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Basic understanding of differential geometry

  1. May 15, 2013 #1

    I am new very new in this subject. I have a curiosity in understanding diff.geometry. I have some questions (which might sound elementary) to ask:

    (1) Is diff.geometry a subject related to the study of surface, curvatures, manifolds?
    (2) How it is different from Euclidean geometry?
    (3) Is it that as General relativity deals with curved space time, hence differential geometry comes into the scene?
    (4) Does it include differential calculus and 3-d geometry?

  2. jcsd
  3. May 15, 2013 #2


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    (1) Yes, it is exactly that!
    (2) The so-called "riemannian geometry" unifies and generalizes the "classical geometries" (euclidean, spherical and hyperbolic geometries), in that their realization all arise as special cases. Another difference is that in classical geometry, one studies a set of axioms. In riemannian geometry, one studies a manifold with a riemannian metric on it.
    (3) Yes, more precisely, Einstein was looking for a "coordinate independant" way to formulate the laws of physics (according to the postulate of general relativity in which he had faith). With the help of his mathematician friend (Maurice or Michel something?), he discovered that the tensor calculus on manifolds was perfectly suited to the task.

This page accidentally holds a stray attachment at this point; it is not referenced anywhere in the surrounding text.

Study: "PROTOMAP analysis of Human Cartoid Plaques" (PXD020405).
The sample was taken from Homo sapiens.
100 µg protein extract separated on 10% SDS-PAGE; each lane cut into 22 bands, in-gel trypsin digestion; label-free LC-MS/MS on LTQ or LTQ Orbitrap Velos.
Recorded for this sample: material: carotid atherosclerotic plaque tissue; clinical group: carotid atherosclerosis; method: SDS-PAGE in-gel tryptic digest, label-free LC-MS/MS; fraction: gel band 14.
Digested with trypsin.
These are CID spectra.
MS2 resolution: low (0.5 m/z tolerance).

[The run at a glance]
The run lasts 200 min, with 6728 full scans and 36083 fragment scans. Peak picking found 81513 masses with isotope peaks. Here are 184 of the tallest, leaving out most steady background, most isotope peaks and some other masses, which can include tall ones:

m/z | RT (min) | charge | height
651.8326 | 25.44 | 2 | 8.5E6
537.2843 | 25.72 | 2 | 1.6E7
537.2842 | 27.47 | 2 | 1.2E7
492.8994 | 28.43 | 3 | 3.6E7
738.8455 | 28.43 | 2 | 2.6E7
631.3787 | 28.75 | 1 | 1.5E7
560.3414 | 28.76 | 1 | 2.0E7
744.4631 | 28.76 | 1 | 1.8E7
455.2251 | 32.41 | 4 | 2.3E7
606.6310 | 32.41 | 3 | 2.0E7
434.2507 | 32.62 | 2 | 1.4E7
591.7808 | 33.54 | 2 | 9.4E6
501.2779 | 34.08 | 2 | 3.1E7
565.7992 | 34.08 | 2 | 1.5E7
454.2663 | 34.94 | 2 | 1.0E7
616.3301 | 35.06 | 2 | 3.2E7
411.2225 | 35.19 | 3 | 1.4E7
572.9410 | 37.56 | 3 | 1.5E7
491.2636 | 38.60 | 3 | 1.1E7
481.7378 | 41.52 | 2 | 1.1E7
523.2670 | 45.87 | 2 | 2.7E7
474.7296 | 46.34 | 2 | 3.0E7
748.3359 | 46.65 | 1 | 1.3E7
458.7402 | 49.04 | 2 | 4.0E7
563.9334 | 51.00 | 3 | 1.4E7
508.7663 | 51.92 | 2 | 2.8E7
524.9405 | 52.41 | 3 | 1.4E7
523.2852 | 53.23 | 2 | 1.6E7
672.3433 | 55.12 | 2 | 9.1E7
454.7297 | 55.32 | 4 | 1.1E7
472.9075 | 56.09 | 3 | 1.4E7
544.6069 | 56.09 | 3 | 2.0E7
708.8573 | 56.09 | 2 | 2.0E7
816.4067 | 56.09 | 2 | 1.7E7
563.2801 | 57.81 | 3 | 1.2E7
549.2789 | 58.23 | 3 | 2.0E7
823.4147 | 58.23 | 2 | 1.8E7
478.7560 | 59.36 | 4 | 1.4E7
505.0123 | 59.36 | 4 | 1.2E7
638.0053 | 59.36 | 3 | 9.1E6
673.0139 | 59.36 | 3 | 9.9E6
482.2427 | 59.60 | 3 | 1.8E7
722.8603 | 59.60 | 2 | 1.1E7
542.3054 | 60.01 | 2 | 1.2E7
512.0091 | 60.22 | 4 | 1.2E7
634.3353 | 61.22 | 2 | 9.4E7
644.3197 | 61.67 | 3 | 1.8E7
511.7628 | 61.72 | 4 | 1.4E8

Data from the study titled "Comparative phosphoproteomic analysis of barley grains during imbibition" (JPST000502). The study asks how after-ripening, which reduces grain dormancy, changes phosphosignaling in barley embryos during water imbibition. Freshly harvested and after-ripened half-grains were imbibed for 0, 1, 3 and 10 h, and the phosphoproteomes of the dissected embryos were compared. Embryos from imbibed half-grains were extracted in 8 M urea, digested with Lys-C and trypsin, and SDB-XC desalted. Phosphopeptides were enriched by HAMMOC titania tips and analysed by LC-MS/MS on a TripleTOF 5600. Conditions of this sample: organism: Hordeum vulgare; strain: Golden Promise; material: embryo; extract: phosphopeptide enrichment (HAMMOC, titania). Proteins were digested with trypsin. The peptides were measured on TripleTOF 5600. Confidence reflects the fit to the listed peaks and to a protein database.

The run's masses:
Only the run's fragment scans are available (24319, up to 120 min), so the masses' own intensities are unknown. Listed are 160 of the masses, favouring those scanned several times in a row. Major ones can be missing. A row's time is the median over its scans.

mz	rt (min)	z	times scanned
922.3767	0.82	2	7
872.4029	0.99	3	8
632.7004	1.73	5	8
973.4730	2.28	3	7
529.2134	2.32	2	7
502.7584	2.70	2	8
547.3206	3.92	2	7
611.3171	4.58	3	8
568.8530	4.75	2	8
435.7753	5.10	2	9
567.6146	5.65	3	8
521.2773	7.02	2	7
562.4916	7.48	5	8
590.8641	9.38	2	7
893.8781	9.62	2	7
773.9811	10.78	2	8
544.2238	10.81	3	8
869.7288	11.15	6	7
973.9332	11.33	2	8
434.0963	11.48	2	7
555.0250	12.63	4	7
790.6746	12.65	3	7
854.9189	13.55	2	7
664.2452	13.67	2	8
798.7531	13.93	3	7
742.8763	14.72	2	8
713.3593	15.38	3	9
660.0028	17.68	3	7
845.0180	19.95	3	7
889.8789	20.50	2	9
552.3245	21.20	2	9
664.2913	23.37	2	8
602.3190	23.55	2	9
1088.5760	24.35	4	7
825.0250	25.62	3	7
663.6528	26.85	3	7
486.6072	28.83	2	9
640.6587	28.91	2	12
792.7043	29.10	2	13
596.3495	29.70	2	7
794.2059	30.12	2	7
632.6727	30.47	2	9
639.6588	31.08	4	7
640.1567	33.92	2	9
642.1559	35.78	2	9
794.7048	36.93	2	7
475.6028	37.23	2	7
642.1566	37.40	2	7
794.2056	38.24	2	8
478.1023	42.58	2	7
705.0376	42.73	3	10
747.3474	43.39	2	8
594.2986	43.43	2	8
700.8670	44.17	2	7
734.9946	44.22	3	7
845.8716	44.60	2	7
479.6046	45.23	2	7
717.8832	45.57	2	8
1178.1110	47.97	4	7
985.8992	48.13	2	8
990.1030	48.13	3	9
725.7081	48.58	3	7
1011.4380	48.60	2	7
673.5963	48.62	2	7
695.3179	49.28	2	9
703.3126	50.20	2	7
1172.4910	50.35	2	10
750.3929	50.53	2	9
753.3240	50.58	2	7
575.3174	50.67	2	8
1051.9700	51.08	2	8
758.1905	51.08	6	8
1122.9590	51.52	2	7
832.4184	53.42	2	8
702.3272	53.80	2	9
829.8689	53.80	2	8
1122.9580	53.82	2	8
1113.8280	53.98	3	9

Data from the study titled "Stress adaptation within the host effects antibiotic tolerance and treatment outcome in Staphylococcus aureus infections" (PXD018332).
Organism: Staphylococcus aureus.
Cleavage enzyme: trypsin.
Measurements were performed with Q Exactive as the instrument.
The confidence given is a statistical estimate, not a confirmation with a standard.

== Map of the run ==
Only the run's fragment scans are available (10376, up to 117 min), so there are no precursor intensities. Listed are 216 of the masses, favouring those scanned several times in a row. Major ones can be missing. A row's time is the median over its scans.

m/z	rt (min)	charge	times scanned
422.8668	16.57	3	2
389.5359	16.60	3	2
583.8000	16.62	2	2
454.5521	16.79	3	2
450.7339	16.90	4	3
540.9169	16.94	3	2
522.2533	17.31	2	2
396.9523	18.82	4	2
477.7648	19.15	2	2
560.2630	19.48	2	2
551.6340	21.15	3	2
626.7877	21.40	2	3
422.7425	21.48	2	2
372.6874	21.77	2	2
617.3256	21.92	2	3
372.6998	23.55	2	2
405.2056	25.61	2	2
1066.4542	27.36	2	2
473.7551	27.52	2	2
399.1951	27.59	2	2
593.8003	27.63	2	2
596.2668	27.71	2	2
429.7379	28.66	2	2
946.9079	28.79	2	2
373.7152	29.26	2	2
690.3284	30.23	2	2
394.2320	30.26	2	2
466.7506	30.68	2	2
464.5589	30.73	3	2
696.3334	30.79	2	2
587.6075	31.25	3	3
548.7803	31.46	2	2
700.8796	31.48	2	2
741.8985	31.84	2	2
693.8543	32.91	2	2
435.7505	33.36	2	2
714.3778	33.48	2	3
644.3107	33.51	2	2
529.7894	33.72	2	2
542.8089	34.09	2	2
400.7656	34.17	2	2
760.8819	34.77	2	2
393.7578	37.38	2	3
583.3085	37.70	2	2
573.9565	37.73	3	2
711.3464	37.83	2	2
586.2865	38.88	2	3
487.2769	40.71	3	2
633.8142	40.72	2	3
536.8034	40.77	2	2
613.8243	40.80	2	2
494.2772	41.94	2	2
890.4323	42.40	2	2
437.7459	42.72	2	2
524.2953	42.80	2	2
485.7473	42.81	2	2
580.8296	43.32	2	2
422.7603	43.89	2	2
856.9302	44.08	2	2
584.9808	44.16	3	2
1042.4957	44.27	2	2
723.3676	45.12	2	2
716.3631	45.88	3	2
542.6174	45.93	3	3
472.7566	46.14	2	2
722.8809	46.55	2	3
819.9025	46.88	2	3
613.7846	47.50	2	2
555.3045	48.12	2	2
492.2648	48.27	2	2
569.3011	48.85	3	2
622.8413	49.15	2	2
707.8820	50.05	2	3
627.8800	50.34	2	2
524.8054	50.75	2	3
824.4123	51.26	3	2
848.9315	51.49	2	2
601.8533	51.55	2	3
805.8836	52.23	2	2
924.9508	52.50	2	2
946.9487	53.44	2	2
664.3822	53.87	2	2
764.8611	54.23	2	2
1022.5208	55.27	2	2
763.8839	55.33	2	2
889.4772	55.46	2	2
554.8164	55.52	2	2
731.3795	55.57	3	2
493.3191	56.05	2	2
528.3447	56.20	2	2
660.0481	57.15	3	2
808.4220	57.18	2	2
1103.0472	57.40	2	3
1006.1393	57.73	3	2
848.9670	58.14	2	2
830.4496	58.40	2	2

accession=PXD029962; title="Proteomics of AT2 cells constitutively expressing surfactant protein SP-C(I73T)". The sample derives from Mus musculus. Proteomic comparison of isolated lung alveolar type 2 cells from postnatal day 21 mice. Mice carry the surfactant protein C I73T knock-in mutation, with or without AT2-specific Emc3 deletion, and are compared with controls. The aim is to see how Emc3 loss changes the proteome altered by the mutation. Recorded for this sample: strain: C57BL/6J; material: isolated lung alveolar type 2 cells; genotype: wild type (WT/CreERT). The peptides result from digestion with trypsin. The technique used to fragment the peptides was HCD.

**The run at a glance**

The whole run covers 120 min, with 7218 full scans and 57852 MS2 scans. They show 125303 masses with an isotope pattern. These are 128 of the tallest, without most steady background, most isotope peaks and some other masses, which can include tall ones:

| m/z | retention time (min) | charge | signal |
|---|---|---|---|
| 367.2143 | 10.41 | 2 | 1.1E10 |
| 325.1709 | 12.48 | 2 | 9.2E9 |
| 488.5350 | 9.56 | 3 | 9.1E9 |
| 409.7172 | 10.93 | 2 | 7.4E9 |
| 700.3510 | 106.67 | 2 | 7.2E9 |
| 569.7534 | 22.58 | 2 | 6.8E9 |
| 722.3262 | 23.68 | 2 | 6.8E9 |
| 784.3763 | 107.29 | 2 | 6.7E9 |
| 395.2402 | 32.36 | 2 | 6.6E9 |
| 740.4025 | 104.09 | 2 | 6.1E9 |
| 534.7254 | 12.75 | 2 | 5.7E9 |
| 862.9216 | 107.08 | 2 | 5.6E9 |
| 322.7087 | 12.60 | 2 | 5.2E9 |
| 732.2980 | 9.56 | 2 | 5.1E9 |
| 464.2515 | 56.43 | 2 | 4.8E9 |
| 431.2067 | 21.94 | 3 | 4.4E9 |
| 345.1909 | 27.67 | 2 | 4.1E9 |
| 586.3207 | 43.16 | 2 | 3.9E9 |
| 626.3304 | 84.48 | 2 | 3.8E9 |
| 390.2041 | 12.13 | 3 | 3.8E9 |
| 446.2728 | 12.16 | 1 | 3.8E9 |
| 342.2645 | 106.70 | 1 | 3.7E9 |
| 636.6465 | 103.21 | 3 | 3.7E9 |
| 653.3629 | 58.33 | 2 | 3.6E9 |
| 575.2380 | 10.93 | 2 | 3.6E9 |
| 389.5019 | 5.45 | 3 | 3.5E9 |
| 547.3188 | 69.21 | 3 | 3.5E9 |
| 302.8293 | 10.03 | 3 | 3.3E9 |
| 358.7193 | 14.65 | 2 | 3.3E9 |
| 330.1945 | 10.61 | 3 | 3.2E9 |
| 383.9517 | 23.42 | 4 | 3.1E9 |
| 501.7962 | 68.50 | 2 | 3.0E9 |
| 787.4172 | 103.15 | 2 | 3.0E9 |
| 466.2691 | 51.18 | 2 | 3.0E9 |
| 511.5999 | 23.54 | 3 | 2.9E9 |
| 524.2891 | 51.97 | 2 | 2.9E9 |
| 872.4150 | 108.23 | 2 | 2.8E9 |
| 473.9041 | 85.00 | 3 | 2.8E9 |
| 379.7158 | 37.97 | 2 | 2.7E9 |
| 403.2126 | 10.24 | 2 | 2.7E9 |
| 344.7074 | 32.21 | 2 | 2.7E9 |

(4) Yes, the basic idea behind differential geometry is to use differential calculus to study curves and surfaces and manifolds.
  4. May 15, 2013 #3

    Now let me refine few of my queries. Euclidean geometry -> Analytic geometry ->Non-euclidean geometry --> Differential geometry. The flow goes something like this, right?

    Secondly, to get a invariant geometry (can I call a co-ordinate independent geometry in that way?), differential geometry is used?

    So, if I plot a triangle on a sphere, the straight lines becomes curved. So to get lengths, etc.we need to differentiate them, hence differential geometry. Is that so?

    I don't have any knowledge in topology, just plain calculus. Can I learn diff.geometry?

    What are the per-requisites to learn diff.geometry?

  5. May 15, 2013 #4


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    I would say that non-euclidean geometry is a part of differential geometry although it depends.

    You can perfectly practice differential geometry in a very coordinate dependent way. This is what is done classically, but it's not very pretty. The coordinate independent way is quite elegant, but also more abstract.

    Those lines on the sphere are called geodesics. They are studied in differential geometry.

    Yes, although I also recommend knowing some linear algebra. I recommend the books by Do Carmo and O'Neill.